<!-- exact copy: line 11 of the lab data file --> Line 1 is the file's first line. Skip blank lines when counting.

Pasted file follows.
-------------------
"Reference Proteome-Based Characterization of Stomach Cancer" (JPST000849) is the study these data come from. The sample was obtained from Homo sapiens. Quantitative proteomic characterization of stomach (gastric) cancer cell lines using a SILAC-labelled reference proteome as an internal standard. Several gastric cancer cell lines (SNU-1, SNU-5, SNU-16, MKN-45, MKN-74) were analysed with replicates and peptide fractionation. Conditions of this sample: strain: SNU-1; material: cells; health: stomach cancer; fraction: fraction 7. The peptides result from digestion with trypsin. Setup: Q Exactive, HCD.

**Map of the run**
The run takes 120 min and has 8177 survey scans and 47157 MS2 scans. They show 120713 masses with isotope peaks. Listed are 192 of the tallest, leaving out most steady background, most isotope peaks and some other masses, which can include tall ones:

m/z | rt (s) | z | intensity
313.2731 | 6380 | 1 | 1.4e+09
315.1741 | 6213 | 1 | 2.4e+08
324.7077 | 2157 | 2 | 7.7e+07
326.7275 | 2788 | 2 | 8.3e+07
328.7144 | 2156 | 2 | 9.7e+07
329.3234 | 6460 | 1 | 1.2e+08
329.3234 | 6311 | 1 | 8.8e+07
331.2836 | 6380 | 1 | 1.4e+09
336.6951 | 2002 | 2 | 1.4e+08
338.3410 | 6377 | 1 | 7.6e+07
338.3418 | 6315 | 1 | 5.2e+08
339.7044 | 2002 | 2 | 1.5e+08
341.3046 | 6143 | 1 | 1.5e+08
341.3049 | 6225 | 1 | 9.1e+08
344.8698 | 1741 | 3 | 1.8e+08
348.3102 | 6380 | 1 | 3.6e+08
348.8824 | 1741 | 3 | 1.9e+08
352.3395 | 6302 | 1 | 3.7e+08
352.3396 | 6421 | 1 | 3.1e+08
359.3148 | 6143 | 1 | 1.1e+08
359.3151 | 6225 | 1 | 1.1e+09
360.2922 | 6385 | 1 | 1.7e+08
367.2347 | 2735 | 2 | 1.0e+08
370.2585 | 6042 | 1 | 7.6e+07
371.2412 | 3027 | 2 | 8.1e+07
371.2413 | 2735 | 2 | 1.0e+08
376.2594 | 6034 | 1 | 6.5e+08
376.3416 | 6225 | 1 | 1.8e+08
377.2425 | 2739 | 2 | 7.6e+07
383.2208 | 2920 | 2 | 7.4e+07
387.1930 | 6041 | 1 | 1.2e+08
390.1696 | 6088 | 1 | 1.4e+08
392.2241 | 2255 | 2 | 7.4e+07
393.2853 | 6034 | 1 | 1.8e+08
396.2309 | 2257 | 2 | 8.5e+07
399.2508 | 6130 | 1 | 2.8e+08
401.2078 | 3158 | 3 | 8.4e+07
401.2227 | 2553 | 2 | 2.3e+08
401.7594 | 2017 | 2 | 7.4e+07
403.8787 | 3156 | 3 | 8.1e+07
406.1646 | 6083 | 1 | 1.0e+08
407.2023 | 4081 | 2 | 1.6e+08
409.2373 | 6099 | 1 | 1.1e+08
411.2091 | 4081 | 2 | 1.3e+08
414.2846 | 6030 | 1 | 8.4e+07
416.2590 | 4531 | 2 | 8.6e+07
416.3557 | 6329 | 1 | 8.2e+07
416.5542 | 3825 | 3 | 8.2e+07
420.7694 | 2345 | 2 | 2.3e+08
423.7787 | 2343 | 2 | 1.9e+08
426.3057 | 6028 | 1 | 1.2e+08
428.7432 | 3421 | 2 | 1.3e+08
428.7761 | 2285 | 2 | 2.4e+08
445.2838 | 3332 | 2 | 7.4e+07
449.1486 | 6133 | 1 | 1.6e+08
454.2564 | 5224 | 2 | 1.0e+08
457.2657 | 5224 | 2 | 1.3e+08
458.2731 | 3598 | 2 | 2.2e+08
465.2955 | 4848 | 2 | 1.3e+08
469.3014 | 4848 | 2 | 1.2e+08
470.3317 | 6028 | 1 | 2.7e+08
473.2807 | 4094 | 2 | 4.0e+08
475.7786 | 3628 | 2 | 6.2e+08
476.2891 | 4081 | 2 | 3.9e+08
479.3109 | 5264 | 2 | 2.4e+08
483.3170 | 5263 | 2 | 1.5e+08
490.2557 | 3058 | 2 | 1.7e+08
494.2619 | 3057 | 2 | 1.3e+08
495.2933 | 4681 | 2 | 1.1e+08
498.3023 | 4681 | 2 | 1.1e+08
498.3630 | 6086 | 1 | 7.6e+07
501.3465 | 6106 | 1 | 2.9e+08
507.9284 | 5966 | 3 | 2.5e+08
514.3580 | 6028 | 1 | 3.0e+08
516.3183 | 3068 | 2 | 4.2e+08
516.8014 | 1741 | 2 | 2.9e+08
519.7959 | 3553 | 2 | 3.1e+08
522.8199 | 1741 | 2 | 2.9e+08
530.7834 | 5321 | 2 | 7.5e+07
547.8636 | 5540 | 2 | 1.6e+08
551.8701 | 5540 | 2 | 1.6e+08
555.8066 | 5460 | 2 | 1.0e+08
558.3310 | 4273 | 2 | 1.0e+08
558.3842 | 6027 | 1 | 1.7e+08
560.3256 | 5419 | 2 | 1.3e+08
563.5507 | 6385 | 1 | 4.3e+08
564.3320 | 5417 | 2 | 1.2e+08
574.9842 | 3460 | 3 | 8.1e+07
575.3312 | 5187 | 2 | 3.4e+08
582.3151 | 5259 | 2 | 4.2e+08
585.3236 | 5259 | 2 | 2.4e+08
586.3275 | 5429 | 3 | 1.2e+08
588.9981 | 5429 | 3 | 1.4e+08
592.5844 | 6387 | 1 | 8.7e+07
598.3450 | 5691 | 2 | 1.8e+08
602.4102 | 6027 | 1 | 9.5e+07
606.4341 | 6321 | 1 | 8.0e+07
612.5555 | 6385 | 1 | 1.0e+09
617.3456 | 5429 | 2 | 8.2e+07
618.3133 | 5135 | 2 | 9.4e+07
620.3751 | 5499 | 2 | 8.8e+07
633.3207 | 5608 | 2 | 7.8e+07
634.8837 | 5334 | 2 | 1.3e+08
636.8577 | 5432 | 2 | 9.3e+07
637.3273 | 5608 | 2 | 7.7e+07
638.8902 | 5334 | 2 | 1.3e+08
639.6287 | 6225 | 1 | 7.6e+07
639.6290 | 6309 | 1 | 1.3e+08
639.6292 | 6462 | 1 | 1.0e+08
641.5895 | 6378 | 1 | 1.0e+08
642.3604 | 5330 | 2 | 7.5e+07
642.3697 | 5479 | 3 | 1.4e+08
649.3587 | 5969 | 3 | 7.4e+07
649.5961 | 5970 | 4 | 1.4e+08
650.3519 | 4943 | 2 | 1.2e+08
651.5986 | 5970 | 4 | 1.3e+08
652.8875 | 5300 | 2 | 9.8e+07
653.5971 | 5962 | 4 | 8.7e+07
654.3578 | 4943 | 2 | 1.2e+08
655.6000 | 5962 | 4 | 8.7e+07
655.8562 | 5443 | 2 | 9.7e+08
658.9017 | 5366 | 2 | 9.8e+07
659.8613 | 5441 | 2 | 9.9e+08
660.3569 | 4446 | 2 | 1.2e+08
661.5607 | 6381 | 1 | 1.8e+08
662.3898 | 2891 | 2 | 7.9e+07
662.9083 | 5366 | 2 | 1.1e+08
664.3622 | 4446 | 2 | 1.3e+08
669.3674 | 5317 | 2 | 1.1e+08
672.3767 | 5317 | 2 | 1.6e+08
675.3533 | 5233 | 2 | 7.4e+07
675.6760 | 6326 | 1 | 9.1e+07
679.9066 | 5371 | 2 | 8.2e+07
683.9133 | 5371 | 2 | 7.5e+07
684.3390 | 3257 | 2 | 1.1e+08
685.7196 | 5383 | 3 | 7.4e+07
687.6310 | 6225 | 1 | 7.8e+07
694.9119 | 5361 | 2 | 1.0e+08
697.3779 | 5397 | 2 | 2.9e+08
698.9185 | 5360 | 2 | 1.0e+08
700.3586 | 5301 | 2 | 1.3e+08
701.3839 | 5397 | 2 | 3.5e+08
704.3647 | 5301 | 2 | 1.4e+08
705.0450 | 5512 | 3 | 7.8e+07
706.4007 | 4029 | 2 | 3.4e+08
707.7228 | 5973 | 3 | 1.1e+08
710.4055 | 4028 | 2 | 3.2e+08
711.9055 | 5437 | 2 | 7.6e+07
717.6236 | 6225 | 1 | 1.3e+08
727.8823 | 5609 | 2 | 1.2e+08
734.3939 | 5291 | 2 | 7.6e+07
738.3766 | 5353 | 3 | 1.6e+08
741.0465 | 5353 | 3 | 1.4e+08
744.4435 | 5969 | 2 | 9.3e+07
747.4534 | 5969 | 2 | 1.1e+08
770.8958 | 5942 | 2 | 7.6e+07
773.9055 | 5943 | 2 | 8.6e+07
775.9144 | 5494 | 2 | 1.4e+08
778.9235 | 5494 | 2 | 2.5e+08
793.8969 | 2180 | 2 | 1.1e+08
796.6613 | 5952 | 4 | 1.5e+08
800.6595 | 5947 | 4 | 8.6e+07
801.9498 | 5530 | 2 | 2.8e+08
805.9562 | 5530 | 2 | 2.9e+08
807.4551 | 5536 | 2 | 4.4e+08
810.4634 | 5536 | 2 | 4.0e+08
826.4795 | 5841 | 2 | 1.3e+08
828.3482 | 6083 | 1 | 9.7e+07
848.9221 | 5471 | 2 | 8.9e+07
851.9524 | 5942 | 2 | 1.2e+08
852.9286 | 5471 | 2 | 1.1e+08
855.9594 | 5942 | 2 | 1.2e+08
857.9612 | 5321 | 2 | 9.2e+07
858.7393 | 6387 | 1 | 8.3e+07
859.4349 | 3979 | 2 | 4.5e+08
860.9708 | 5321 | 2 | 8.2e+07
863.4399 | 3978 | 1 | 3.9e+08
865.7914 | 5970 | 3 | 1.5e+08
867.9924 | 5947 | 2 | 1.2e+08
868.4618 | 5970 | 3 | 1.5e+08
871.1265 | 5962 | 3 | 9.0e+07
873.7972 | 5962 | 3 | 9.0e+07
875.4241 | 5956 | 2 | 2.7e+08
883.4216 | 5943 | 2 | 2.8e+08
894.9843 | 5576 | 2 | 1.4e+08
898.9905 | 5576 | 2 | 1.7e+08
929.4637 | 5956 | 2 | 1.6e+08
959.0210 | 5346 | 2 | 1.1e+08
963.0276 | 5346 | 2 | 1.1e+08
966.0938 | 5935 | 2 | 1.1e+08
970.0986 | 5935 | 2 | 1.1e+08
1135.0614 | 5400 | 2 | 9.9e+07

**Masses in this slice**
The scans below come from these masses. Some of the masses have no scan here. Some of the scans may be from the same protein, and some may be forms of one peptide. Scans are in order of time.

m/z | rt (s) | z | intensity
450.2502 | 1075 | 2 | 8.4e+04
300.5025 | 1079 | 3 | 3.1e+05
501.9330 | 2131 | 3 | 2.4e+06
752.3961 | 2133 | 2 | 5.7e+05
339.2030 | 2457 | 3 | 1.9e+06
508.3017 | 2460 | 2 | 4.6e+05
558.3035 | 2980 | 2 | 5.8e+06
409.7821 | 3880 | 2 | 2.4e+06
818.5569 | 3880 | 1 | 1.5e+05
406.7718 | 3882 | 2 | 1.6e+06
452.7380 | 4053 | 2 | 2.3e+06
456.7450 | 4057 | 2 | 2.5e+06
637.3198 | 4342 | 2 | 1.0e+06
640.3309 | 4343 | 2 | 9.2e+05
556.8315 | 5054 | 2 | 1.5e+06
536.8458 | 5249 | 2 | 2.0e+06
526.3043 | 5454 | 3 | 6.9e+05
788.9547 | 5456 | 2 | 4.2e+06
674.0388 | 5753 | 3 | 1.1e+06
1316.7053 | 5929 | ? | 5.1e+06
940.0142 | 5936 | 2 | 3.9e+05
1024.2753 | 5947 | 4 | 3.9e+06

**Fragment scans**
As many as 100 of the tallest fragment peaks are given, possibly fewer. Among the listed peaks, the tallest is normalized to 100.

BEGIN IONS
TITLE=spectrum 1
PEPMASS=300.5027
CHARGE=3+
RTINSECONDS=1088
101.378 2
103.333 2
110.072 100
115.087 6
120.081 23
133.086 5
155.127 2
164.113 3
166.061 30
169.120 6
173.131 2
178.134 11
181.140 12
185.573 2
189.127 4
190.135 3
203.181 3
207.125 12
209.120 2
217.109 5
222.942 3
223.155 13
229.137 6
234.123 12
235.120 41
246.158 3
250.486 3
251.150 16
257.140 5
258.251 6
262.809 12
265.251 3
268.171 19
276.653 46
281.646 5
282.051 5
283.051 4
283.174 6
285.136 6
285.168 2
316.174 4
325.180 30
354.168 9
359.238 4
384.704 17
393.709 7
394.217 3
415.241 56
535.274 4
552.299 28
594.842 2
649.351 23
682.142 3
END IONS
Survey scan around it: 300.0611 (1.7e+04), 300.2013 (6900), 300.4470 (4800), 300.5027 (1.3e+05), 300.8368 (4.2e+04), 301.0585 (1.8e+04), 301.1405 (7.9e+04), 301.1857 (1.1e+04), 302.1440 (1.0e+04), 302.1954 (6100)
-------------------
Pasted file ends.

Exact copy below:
329.3234 | 6311 | 1 | 8.8e+07